My Turn, Doug Robinson: Looking back, moving forward on jobs, training
Published 9:36 pm Sunday, October 22, 2017
Approximately 30 years ago my family experienced an all too familiar event — an employer’s (Square D Co., which had been acquired by Schneider, a corporation based in France) decision to shut down/move operations out of the United States.
The company had employed my two sisters, (my mom had already retired), two uncles, one aunt and two cousins, as well as countless neighbors and friends. Even I worked there myself one summer while home from college.
The news of the plant closure hit the Asheville area much like the closure of Pillowtex did here, though on a lesser scale. It was the mid-’80s and there weren’t many new employers relocating to Asheville at that time.
Some of the affected employees took early retirement, while others have yet to find lasting, permanent work. The decision to move the plant out of the country also impacted the commercial real estate market in Asheville, putting two very large manufacturing buildings on the market.
What to do? Sell the solution. That is, match someone’s needs with a solution.
Asheville is the hub of the Buncombe County wheel, so to speak, with many municipalities surrounding the city. At the time, there were seven high schools (one in the city and six in the county). The region had several colleges and one community college to which some of those students matriculated following high school.
At the time, employment in the Asheville/Buncombe area was still rooted in manufacturing and agriculture; however, leaders recognized that technology was on the rise and more emphasis was needed at the high school level.
Leaders decided to meet this need by creating a center focused on teaching the necessary skills. It must be centrally located so that students could split their learning day between it and their high school (so as to complete math, sciences and literature requirements).
The solution, housed in one of those closed factories, is today’s Martin L. Nesbit, Jr. Discovery Academy (https://mlnda.buncombeschools.org/), which provides an “environment which focuses on engagement, collaboration, creativity, critical thinking and inquiry. Throughout their time at Nesbitt Discovery Academy, students will be immersed in project-based learning, allowing them to possibly develop solutions to ‘real-world’ problems. In addition, they will have the opportunity to establish partnerships/relationships with local businesses/industries and local colleges/universities.”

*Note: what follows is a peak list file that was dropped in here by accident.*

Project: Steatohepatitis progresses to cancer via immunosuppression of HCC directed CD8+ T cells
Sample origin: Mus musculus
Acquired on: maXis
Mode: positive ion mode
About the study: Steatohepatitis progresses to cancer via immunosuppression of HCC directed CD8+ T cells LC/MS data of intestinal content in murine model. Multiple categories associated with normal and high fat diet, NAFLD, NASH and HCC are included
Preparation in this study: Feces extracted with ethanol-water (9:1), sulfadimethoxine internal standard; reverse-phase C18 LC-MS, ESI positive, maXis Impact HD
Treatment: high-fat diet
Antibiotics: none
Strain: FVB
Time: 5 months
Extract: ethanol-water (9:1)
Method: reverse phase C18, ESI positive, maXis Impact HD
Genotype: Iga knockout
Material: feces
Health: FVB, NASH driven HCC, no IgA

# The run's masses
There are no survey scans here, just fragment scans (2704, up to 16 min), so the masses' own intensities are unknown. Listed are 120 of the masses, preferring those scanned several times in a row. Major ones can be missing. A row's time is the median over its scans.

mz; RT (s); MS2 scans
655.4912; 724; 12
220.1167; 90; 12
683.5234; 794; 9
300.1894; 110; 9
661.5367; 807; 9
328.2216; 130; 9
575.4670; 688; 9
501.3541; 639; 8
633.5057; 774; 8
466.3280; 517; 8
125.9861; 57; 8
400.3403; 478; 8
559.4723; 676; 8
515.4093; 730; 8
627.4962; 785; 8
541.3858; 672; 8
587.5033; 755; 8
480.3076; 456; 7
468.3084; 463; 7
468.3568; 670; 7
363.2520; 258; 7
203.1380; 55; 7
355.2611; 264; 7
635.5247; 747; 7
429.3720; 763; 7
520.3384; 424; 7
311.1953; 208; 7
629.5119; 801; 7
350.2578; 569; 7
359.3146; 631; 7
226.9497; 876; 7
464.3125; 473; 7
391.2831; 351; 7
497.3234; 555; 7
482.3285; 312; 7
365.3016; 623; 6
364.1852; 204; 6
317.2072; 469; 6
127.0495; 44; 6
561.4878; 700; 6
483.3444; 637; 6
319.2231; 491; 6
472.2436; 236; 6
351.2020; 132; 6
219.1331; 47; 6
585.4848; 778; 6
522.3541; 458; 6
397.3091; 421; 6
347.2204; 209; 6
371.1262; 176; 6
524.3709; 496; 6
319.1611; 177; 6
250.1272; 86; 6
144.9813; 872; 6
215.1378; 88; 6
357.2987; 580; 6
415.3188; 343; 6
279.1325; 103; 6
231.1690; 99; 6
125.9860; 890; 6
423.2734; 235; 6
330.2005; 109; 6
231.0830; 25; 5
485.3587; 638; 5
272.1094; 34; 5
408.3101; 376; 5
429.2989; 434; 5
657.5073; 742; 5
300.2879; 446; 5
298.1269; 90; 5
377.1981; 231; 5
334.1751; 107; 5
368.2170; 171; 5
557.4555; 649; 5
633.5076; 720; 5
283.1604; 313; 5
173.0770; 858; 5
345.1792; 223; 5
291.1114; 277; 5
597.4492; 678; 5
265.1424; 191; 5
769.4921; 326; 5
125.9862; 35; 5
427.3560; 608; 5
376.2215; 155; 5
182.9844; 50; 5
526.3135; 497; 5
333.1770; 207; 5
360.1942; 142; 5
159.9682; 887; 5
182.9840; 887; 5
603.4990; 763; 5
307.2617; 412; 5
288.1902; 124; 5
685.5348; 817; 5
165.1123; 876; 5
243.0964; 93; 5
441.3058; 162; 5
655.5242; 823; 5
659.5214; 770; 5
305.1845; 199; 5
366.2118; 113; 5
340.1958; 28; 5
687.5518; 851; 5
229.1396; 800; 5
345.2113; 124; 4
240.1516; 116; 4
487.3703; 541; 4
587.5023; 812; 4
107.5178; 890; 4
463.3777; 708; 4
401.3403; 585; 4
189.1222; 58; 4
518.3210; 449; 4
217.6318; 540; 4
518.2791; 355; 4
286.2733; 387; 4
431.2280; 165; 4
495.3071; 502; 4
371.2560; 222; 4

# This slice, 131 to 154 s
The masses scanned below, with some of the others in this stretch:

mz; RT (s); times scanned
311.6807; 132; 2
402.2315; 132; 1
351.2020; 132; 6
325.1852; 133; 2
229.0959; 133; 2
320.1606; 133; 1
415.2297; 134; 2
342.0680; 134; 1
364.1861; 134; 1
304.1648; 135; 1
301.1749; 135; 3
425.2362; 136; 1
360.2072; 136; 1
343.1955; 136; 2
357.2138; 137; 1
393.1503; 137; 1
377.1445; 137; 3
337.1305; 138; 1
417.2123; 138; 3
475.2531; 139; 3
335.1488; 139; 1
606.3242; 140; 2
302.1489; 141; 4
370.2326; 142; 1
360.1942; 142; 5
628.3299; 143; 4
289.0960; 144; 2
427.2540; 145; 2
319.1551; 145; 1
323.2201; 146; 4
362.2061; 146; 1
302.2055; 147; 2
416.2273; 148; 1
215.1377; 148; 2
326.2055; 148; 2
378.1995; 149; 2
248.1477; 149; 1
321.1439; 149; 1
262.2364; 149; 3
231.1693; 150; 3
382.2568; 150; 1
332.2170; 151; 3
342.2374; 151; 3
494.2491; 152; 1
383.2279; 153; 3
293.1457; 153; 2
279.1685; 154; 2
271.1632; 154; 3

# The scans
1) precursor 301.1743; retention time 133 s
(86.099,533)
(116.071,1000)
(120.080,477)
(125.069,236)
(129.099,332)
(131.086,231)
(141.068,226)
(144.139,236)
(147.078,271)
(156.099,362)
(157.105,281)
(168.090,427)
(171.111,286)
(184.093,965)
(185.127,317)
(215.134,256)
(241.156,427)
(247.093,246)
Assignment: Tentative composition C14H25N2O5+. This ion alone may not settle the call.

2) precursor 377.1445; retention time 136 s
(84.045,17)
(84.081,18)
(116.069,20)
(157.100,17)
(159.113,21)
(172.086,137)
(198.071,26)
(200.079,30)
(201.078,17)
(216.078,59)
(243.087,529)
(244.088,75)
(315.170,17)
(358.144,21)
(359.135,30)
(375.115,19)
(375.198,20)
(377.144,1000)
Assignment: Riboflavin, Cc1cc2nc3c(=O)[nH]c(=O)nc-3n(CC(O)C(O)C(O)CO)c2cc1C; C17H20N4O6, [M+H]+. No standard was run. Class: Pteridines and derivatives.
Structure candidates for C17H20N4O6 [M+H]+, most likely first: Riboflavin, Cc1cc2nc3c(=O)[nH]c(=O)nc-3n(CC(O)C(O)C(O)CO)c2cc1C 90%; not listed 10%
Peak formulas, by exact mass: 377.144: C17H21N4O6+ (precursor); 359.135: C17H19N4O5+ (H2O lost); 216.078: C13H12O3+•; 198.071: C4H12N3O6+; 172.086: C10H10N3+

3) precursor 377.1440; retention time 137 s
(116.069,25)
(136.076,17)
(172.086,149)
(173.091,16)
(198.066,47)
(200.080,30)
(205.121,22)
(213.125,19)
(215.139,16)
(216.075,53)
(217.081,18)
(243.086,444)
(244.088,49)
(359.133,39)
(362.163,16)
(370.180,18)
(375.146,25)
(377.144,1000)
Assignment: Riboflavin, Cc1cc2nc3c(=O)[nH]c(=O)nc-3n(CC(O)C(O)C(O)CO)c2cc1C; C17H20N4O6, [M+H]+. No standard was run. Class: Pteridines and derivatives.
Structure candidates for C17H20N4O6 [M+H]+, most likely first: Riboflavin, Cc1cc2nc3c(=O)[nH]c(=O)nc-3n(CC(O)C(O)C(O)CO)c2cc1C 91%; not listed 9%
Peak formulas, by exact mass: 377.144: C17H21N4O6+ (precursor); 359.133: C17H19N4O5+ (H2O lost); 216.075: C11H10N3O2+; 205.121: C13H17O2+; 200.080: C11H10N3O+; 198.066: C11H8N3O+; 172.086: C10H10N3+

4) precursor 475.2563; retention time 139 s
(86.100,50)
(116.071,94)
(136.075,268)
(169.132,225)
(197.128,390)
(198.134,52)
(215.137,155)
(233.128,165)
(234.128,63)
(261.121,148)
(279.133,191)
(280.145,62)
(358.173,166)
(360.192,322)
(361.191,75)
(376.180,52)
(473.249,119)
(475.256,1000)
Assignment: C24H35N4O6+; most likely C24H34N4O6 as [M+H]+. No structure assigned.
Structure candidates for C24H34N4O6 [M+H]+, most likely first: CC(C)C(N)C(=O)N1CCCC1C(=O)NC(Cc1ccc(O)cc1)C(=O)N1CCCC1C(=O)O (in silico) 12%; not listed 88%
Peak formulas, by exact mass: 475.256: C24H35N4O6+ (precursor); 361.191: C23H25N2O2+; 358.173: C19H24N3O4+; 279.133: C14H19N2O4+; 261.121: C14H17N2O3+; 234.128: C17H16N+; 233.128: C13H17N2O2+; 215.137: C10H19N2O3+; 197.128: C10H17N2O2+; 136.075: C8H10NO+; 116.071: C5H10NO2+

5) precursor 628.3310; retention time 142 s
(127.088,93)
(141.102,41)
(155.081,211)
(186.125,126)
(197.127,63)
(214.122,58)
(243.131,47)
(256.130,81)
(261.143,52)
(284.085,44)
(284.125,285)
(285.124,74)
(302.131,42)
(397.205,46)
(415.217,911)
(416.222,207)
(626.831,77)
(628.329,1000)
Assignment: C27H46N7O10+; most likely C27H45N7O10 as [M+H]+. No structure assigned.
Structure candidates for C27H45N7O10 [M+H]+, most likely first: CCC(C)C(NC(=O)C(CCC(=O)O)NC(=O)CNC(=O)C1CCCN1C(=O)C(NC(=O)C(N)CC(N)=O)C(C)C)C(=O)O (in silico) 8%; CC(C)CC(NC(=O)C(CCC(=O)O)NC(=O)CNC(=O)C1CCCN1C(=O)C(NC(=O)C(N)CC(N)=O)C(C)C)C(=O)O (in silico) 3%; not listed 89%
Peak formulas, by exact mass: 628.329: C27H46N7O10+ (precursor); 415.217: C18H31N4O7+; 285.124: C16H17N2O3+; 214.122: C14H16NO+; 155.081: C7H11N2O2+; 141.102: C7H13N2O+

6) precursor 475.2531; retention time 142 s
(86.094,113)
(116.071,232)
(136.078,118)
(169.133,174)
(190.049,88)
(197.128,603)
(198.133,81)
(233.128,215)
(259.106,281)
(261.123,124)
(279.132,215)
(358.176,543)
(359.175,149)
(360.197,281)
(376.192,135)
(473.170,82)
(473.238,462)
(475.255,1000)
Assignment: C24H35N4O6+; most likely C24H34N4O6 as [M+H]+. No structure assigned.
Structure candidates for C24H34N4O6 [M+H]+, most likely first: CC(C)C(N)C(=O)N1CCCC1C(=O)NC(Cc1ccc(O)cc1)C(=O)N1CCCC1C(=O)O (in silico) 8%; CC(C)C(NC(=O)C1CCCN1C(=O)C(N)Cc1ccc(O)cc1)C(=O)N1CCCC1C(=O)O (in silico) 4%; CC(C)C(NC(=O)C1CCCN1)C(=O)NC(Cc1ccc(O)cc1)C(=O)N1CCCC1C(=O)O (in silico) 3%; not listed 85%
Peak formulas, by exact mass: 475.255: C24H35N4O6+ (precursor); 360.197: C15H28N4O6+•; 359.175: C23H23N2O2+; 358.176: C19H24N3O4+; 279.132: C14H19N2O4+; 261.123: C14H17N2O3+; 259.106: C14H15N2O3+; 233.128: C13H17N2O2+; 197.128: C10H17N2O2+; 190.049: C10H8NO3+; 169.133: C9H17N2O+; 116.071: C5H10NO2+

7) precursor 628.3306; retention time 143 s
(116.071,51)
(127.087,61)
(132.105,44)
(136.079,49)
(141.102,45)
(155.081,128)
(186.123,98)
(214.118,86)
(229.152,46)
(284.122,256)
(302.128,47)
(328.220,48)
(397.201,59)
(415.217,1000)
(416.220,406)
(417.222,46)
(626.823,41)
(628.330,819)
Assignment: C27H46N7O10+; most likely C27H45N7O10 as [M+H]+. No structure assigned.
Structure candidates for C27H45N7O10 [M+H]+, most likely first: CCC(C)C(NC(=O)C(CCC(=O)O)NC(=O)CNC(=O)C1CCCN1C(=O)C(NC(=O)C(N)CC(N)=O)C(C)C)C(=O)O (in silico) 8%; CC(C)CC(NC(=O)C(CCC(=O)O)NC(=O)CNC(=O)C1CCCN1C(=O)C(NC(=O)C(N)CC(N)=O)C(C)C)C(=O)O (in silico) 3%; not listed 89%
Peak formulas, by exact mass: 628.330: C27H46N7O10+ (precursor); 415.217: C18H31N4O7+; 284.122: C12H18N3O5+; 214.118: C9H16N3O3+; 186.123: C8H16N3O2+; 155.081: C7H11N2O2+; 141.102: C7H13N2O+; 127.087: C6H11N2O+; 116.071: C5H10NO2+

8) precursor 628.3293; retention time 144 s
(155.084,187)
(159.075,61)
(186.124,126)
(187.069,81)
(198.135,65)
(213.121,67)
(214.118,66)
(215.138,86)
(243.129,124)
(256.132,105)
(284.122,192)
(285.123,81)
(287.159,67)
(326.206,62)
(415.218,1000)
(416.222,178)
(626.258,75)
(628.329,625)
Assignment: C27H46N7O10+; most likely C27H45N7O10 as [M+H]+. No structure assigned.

Salisbury/Rowan today mirrors the Asheville/Buncombe of yesterday. In my opinion, our community needs its own “Discovery Academy” to capitalize on the science, technology, engineering and mathematics (STEM) skills needed to succeed in the future.
Such an institution would complement the newly announced IDEA Center coming to West End Plaza, and should be housed in the vacant Belk retail space, so as to combine the best of both in one location. Retrofit the vacant Cinema Movie Theater, then connect it to West End Plaza with a new building housing introductory courses to the technical fields (HVAC, law enforcement, automotive, etc.) and incorporate the existing Early College program, and we could have our own Weaver Academy as is in Greensboro. (http://weaver.gcsnc.com)
Our community finds itself at a critical juncture. The widening of I-85 will make Charlotte a 20-30 minute drive away, opening our county to limitless possibilities but also to challenges. We must provide top-notch educational opportunities to improve Salisbury/Rowan’s appeal to new employers and their employees. Perhaps we might even reclaim students who have chosen to attend private schools instead of public schools.
The future certainly lies ahead of us. Do we have the courage and leadership to successfully take us there? And most importantly are we as residents ready to make a financial commitment (i.e. taxes) to make these dreams a reality?
B. Douglas Robinson is a resident of Salisbury.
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